Contrast this situation with the one that is rife in the developing economies where dysfunctional competition is the rule rather than the exception. In that realm, they refer to it as PHD — that is the “pull him/her down” strategy.
Here consider the case of the Kantanka motor vehicle for which it has been alleged that the templates ended up being stolen in South Africa after the authorities in Ghana — the country of origin of the inventor — had jettisoned the plans and efforts of the inventor, Kwadwo Sarfo Kantanka.
To date, this motor vehicle model has had its own fair share of attacks from both local and foreign foes. One of the major ones of such has been about originality with some quarters alleging that this vehicle is assembled from Chinese manufactured components, and so it is not a genuinely Ghanaian creation.
And to make matters worse, it has been suspected that foreign forces were involved in the subterfuge. The latter is a practice that inadvertently works against regional cooperation. The latter is a strategy that the Africans sorely need in the current period. In the same vein, consider that the Industrial Revolution involved the corroborative efforts of the nations of Britain, France and Germany as the main ones.
As a result, even though the motor car engine was developed from the principles derived from those of the steam engine that was invented by James Watts — a Briton — the diesel engine was later developed by Rudolf Diesel, a German engineer living several hundreds of kilometres from Britain—and across the sea for that matter.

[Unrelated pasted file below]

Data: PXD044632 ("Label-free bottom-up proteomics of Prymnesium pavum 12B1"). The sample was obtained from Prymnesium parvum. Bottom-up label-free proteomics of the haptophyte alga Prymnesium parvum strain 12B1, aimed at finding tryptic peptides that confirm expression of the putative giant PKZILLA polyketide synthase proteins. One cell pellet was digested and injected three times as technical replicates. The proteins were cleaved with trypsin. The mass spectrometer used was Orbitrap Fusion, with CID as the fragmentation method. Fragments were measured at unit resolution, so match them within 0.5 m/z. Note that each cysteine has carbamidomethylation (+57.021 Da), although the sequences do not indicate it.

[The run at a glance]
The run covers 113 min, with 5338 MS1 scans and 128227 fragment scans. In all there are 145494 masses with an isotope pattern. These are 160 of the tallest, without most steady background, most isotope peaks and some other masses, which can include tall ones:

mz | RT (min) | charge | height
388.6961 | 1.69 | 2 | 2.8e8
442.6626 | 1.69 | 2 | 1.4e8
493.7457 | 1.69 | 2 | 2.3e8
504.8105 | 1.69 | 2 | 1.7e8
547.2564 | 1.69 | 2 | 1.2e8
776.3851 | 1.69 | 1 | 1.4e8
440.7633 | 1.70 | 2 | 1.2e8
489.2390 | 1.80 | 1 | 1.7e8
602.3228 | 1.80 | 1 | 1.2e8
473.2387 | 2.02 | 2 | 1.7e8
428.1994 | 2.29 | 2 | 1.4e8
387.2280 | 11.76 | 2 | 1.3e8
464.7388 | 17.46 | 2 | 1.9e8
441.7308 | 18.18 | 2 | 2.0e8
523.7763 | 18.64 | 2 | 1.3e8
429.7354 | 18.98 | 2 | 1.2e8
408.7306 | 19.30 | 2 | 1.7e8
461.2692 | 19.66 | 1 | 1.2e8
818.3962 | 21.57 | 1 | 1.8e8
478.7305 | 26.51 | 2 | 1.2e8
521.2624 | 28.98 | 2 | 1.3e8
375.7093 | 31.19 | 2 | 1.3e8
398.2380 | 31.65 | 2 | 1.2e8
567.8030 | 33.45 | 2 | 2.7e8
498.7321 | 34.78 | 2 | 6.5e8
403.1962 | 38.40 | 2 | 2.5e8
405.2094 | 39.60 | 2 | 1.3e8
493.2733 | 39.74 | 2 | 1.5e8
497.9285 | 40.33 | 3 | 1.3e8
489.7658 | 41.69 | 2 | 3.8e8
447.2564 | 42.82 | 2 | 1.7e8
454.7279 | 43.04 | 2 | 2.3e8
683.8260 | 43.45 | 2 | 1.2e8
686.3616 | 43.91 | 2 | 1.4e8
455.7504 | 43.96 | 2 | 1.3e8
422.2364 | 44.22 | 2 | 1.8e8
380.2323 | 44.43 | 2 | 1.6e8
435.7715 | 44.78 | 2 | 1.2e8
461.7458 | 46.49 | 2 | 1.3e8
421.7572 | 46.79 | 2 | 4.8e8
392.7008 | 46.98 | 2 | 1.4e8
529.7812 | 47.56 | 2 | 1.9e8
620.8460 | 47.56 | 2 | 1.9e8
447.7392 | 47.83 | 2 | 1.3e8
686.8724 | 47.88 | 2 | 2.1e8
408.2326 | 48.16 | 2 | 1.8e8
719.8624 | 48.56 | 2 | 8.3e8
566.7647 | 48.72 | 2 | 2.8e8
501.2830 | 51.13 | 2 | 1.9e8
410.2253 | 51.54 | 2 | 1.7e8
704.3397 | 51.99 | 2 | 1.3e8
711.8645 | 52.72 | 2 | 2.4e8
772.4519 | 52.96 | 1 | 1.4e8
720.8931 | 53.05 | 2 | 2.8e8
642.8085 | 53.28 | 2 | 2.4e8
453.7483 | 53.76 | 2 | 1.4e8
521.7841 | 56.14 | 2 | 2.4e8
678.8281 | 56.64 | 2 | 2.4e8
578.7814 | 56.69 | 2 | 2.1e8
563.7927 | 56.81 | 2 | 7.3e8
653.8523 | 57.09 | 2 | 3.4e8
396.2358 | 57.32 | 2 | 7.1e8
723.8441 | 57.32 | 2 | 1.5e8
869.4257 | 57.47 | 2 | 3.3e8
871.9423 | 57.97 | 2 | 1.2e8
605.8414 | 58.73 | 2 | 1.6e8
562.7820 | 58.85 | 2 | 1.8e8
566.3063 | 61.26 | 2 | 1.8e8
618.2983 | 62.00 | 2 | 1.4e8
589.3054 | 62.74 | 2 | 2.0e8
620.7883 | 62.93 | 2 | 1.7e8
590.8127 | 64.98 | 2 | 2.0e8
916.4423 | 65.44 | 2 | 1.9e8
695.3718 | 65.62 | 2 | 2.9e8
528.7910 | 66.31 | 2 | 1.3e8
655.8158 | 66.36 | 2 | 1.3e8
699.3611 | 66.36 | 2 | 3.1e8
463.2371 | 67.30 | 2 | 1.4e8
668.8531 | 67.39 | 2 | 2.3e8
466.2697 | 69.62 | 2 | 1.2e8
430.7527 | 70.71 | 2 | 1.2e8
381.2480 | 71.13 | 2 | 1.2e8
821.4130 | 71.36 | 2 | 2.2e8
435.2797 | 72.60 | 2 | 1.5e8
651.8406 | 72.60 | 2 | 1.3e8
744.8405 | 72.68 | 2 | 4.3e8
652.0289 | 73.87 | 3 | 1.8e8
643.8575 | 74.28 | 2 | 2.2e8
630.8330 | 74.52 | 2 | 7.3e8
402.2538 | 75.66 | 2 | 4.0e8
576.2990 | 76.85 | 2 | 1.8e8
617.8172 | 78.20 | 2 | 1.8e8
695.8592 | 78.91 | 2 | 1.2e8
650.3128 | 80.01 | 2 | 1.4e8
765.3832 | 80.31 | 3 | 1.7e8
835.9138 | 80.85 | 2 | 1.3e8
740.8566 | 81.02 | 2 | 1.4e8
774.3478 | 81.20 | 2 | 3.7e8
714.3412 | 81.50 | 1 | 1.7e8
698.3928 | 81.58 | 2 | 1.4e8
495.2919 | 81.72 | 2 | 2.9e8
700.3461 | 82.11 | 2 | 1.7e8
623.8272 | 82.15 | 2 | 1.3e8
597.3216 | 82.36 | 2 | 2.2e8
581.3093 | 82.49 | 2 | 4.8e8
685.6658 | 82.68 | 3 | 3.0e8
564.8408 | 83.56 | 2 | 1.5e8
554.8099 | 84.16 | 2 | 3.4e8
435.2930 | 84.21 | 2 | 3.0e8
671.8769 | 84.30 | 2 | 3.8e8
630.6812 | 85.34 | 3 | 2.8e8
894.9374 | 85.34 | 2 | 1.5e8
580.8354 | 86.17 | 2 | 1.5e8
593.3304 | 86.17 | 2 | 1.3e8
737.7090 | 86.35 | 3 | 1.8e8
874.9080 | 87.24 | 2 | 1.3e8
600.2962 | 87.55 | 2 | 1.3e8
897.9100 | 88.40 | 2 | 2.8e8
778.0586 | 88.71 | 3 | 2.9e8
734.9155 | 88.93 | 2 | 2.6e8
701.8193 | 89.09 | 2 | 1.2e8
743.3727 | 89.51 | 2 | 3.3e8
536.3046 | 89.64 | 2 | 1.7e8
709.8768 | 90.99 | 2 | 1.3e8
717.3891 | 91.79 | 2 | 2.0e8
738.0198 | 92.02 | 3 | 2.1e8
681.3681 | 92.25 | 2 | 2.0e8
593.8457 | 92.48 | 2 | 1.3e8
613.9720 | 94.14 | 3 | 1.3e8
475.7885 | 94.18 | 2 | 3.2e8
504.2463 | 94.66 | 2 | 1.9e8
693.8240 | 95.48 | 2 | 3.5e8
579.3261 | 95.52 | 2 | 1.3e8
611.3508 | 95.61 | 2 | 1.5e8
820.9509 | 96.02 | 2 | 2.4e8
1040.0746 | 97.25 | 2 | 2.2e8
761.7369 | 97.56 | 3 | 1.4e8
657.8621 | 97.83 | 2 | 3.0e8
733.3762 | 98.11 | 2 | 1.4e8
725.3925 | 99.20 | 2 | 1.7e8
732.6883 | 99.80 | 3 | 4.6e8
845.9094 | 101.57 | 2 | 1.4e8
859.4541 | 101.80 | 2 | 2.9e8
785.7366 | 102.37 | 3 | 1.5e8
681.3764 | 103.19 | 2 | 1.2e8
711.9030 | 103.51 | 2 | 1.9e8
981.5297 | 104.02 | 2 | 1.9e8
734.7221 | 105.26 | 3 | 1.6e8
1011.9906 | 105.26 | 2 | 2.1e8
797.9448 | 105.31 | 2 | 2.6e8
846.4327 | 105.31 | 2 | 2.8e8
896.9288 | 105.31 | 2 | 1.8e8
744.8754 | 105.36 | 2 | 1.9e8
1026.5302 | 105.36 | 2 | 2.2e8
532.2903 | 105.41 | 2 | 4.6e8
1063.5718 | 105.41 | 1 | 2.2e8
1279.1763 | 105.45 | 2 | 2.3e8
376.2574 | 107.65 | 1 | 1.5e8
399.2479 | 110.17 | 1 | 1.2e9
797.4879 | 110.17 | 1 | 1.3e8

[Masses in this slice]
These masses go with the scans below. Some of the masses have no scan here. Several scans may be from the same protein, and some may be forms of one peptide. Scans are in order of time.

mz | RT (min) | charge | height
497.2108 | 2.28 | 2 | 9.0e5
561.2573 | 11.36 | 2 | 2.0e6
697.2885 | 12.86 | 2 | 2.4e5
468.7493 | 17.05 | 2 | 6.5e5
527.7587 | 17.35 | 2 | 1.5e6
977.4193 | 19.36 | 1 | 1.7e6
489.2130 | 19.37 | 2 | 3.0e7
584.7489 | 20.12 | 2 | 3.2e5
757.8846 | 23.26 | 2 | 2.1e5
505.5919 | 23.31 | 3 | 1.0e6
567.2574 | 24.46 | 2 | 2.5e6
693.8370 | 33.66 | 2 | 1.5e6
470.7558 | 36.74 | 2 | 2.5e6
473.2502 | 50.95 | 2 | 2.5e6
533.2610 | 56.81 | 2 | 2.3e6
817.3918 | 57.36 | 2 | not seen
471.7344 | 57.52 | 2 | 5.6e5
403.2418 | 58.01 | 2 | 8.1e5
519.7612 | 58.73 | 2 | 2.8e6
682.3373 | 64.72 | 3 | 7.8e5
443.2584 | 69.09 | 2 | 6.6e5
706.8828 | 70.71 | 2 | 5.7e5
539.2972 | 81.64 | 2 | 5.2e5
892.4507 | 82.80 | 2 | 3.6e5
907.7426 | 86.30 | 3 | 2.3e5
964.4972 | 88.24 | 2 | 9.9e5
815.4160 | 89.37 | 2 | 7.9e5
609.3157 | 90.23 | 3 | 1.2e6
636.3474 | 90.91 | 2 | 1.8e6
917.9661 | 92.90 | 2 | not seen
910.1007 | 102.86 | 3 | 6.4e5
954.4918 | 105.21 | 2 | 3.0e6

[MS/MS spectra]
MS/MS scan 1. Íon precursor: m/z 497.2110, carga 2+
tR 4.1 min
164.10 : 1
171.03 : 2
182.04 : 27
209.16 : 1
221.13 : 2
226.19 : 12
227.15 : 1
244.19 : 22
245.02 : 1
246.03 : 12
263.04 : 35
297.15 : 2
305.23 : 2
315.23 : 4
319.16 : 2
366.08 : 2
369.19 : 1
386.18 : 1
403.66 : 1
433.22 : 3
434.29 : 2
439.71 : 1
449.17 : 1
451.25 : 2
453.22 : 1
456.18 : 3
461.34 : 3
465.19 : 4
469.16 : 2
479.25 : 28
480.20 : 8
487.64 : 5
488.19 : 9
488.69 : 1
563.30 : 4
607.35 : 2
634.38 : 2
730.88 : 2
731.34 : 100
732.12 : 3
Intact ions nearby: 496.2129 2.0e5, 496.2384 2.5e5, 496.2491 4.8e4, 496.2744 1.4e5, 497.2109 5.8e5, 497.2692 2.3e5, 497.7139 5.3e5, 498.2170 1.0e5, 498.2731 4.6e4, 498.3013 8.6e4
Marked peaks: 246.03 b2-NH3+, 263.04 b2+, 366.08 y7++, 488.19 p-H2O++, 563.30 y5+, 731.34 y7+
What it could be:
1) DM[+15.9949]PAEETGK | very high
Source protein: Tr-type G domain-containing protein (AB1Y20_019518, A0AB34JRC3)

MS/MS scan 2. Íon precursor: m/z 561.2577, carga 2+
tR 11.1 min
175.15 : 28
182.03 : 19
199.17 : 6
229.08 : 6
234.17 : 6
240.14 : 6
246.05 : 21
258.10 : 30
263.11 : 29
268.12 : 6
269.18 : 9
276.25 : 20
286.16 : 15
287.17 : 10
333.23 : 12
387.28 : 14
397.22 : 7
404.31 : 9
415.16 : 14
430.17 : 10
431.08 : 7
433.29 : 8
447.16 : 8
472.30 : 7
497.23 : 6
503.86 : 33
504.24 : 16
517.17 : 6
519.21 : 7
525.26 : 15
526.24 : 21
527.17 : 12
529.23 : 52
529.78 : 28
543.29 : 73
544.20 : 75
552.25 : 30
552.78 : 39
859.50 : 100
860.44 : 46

The rather interesting result of such a development is the indirect contribution — in funding — by those three countries, to the implementation of such programmes as the development of the fossil fuel operated engine.
The same strategy, that could easily have been accidental at its beginning — seems to have been applied by the same Europeans, to the development of many scientific and industrial systems, of which the most prominent were, the aeroplane (the Wright brothers; Britain and USA) and subsequently, the rocket (Albert Einstein) and others; the X Ray (Mary Curie; France), the Haber-Botch Process (Fritz Haber and Karl Bosch; Germany), and so forth.
From this elucidation, we can easily appreciate the need for the Africans to work together in their bid to industrialize the continent’s economies.
Fortunately for us, such a cooperative strategy is already being applied in the initial stages by the said African leaders themselves. But it still needs to be carried through to its logical conclusion where the final result is an industrialised sub Saharan Africa. So ultimately, we have to ask ourselves the question: What advantages should Africans — Zimbabweans included — derive from being industrialised? And what does this imply to the world economy and peoples?
In analysing the answers to these questions, we arrive at an alarming realization. Firstly, there is the issue of [the] depletion of the said natural resources. What will become of the Africans when this happens, especially if they continue to acquiesce to the current conditions where the continent is being looted in broad daylight by the developed and emerging economies? And given the matter of global warming, how do the Africans think they can survive in the changed environment?
Clifford Shambare is an economist who has qualifications in agriculture. He is a practising farmer and a business consultant and contacted at [email protected]